Responding to a call “Are you in the lab?” Dr. Kim Yon Ok and I are smiling from the Haeju Hepatitis Hospital laboratory archway and most probably each thinking, “Where else would we be?” – the clinical laboratory, our favorite shared place. For laboratory professionals, that is our workplace “home,” where we are happy serving the needs of patient care by sharing our knowledge and expertise. For those not well acquainted with what a clinical laboratory professional does, if one thinks about visits to physicians, laboratory testing usually accompanies the visit. The physician may have made a comment such as, “I’m not totally certain what is going on, so I’ve ordered some tests and will get back to you when I have the results.” In Western-style medicine, where laboratory testing is readily available, the accepted estimate of the impact on physician decision making is that 70% (some authors say as much as 80%) of patient diagnostic decisions made by a physician are based on laboratory results. Now consider the difficulty for DPRK physicians where all too often only very basic and severely limited diagnostic tests are available.
Nine years ago, I first met Dr. Kim at the National Tuberculosis Reference Laboratory (NTRL), Pyongyang, DPRK, where CFK volunteers were in the process of renovating the laboratory. Dr. Kim had recently been appointed head of the of the new, modern clinical diagnostics (hematology, clinical chemistry, and body fluids) section for the NTRL. My responsibility had been to develop the clinical diagnostics section where none had previously existed. Appropriate and sustainable equipment had to be selected, all of which are completely unavailable in country. Dr. Kim and her colleagues had to be taught how to run a modern clinical laboratory beginning with the basics of equipment use and maintenance, making certain test results were accurate, reporting results, and permanent record keeping. What a joy to see their palpable excitement when they recognized they finally had the tools necessary to perform vitally needed patient testing.
However, test results are only helpful if the clinical relevance and implication of the different diagnostic tests are linked to the health and well-being of the patients. Visit by visit, years of mentoring, teaching clinical relevancy, and how to perform quality diagnostic testing, have now gone by, each trip with my ultimate goal of “training trainers.” As time passed, Dr. Kim proved herself to be the one individual who stepped up to the daunting challenge of being the resource and reference person who could support and assist in improving laboratory diagnostics across her nation. How would one know that all of those years of building capacity for support of tuberculosis patients would prove essential for CFK to branch into another aspect of patient outreach – hepatitis B assessment and treatment? Until the Pyongyang Hepatitis and Kaesong Hepatitis Hospital laboratories could be built, literally thousands of samples from the hepatitis patients were taken to the NTRL for testing. Without the experience and willingness of the NTRL staff and the laboratory capacity, the hepatitis B project could not have gone forward.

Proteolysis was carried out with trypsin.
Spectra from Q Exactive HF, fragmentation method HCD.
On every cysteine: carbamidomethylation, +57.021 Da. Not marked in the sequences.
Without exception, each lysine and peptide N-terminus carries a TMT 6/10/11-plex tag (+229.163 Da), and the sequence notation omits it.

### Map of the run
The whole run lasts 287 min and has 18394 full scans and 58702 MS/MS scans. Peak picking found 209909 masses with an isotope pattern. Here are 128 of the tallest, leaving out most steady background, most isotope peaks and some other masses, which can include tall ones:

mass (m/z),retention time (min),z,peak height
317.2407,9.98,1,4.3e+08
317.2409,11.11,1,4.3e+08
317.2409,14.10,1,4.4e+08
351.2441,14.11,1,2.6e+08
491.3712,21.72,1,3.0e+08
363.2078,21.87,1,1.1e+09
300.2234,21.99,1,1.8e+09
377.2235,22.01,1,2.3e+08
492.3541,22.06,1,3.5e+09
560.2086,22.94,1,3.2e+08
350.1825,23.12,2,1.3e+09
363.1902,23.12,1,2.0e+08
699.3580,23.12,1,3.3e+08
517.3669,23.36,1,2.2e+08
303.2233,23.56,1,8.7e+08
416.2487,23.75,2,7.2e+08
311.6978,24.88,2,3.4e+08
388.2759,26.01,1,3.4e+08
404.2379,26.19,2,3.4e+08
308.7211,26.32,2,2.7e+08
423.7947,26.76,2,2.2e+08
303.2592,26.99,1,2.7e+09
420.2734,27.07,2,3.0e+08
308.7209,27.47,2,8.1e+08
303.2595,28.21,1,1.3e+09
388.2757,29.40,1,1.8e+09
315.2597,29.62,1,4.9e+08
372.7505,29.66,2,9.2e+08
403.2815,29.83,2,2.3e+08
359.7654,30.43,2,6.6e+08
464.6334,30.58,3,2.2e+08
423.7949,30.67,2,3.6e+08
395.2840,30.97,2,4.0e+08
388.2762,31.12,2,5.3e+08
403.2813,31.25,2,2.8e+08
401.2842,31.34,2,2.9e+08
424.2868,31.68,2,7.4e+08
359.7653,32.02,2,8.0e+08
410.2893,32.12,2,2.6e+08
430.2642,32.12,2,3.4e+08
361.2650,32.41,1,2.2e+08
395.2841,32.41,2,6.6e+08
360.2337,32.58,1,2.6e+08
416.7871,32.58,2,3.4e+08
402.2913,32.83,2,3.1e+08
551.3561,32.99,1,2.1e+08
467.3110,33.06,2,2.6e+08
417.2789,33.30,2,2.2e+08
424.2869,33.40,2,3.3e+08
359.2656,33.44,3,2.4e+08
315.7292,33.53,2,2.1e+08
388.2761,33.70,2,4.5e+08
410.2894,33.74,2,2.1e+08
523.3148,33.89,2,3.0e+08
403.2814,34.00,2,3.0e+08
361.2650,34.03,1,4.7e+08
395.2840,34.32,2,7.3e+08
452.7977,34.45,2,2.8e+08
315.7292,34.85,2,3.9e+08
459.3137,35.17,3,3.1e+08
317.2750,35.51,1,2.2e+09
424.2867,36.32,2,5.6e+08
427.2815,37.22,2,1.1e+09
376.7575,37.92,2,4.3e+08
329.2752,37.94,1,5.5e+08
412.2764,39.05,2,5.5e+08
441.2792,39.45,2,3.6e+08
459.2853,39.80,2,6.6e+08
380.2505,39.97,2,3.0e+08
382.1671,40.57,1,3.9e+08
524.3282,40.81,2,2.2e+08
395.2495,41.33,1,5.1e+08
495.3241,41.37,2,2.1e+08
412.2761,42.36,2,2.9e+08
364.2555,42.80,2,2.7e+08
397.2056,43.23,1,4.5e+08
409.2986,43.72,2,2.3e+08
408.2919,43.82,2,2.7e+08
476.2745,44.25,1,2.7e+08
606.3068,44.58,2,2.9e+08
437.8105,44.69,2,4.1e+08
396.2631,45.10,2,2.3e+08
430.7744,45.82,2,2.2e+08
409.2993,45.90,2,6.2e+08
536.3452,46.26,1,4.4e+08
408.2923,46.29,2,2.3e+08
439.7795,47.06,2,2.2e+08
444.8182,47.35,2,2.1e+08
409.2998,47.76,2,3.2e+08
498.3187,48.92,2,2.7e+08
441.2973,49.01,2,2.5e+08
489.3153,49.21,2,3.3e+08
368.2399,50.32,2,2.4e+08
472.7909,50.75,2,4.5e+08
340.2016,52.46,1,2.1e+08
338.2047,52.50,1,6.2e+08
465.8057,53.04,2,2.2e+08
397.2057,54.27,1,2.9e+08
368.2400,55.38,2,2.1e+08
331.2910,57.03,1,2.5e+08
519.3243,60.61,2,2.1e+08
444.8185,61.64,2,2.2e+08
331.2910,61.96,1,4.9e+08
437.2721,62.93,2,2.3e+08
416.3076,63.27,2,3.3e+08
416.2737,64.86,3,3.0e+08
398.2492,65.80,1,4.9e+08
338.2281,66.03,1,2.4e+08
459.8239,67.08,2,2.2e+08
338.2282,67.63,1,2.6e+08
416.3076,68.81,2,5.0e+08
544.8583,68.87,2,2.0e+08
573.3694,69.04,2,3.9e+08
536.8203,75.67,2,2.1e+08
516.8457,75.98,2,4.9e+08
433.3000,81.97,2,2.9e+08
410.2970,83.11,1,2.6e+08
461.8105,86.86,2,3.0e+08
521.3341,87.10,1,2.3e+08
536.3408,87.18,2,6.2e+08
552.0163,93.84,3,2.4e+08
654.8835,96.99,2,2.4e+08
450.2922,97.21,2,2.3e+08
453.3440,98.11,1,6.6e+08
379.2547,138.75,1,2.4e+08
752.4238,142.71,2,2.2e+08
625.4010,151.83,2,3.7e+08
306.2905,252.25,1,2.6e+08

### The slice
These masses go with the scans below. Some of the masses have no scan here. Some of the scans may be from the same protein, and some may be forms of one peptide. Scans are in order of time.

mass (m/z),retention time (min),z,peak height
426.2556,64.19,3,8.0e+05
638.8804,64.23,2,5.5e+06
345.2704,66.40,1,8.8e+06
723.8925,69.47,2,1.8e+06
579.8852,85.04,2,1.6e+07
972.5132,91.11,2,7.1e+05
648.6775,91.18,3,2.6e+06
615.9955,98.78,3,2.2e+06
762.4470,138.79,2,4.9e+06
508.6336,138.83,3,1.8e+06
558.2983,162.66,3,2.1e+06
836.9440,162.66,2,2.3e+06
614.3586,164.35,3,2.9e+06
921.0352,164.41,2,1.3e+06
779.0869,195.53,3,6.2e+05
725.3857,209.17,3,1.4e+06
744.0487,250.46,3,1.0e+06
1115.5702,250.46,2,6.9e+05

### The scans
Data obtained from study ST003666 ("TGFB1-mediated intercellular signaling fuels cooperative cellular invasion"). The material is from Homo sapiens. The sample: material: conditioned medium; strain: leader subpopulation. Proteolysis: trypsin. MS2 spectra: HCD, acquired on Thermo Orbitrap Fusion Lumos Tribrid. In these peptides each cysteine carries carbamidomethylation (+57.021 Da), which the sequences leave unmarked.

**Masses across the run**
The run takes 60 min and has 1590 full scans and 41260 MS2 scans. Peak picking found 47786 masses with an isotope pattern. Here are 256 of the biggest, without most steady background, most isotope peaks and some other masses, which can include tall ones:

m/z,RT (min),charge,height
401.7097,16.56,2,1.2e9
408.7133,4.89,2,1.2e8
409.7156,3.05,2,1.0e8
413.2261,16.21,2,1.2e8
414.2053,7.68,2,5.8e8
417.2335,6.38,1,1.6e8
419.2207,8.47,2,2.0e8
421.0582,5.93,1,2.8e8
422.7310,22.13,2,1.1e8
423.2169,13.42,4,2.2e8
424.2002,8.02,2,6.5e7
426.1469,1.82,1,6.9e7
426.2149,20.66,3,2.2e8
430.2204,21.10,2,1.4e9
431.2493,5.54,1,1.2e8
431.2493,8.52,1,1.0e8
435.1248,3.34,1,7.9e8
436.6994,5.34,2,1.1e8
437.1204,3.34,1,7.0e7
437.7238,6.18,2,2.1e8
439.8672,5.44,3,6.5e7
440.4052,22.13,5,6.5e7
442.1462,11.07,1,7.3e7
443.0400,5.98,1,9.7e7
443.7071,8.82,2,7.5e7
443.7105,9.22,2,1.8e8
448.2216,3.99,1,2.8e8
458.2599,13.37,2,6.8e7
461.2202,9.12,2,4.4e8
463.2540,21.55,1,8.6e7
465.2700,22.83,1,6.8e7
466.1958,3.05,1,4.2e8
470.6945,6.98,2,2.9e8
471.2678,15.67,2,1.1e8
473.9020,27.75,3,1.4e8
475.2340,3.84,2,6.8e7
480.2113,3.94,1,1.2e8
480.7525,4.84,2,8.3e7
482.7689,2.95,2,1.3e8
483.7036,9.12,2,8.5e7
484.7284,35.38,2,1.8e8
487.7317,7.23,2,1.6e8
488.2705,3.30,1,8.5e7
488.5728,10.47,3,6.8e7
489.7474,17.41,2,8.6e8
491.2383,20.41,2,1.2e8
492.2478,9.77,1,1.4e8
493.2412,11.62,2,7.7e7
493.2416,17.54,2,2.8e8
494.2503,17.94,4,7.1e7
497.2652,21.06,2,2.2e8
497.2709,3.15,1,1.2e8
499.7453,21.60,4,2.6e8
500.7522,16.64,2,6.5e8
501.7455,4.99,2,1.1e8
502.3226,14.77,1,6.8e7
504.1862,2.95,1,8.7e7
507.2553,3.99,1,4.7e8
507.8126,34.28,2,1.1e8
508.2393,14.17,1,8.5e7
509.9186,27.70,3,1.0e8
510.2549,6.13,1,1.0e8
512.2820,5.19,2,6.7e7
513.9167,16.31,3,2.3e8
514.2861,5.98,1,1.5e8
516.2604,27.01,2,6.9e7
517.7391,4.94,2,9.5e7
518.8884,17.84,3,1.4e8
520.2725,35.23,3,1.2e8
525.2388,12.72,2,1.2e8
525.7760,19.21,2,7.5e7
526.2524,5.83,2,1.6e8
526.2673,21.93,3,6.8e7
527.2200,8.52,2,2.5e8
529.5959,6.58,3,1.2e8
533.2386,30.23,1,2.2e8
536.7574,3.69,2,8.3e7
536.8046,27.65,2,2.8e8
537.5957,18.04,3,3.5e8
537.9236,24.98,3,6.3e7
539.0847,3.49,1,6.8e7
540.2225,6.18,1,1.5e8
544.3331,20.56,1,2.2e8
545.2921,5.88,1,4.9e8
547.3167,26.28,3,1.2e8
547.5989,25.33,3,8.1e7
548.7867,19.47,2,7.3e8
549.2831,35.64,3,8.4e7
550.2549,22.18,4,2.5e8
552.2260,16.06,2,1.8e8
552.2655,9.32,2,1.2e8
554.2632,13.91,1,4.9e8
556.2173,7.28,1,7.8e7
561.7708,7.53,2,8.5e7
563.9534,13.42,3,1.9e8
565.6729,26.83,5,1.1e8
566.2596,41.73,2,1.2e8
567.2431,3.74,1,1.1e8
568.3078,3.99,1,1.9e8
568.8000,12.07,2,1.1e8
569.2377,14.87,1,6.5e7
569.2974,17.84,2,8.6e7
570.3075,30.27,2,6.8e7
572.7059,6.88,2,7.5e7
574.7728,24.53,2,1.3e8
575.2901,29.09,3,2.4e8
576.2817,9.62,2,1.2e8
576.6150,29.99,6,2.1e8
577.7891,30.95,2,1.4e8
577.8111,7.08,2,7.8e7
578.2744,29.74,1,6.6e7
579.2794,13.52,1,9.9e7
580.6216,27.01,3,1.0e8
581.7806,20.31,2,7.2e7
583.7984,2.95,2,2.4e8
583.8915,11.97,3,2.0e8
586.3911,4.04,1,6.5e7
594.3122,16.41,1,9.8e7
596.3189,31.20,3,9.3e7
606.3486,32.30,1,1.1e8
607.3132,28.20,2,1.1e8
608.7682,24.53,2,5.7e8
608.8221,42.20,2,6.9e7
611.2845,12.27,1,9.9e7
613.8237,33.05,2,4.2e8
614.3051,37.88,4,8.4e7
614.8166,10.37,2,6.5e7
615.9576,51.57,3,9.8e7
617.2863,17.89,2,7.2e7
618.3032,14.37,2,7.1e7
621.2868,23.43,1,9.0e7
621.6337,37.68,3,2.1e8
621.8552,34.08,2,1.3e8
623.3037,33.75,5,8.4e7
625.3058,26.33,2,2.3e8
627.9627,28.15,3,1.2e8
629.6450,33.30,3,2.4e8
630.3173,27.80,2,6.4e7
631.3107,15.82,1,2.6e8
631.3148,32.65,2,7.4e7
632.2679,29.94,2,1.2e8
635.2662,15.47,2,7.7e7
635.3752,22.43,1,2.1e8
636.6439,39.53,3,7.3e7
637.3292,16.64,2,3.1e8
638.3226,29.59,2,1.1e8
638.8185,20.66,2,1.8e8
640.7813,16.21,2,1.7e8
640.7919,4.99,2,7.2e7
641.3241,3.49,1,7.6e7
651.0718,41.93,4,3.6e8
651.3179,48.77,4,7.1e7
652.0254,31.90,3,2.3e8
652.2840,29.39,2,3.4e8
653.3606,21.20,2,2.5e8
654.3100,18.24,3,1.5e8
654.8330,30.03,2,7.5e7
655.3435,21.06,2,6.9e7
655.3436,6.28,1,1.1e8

As each new hepatitis hospital laboratory was built, first in Pyongyang and then in Kaesong, Dr. Kim was essential in helping her colleagues develop the same high level of diagnostic expertise. The needs for laboratory testing are tremendous. Now, on each CFK trip into the countryside, Dr. Kim, my dear colleague, accompanies me, bouncing along over the amazingly bumpy roads in the back of one of the vehicles on our way to work with the laboratory staff in Kaesong or Haeju. We smile often at each other as we watch the views of the beautiful countryside pass before us and know that the workload to come will be enormous, the hours long, and the challenges sometimes almost overwhelming. Yet, we both recognize that the years of working together have forged a shared confidence and that we are up to the challenge. And so, we smile!
Contributed by: Marcia Kilsby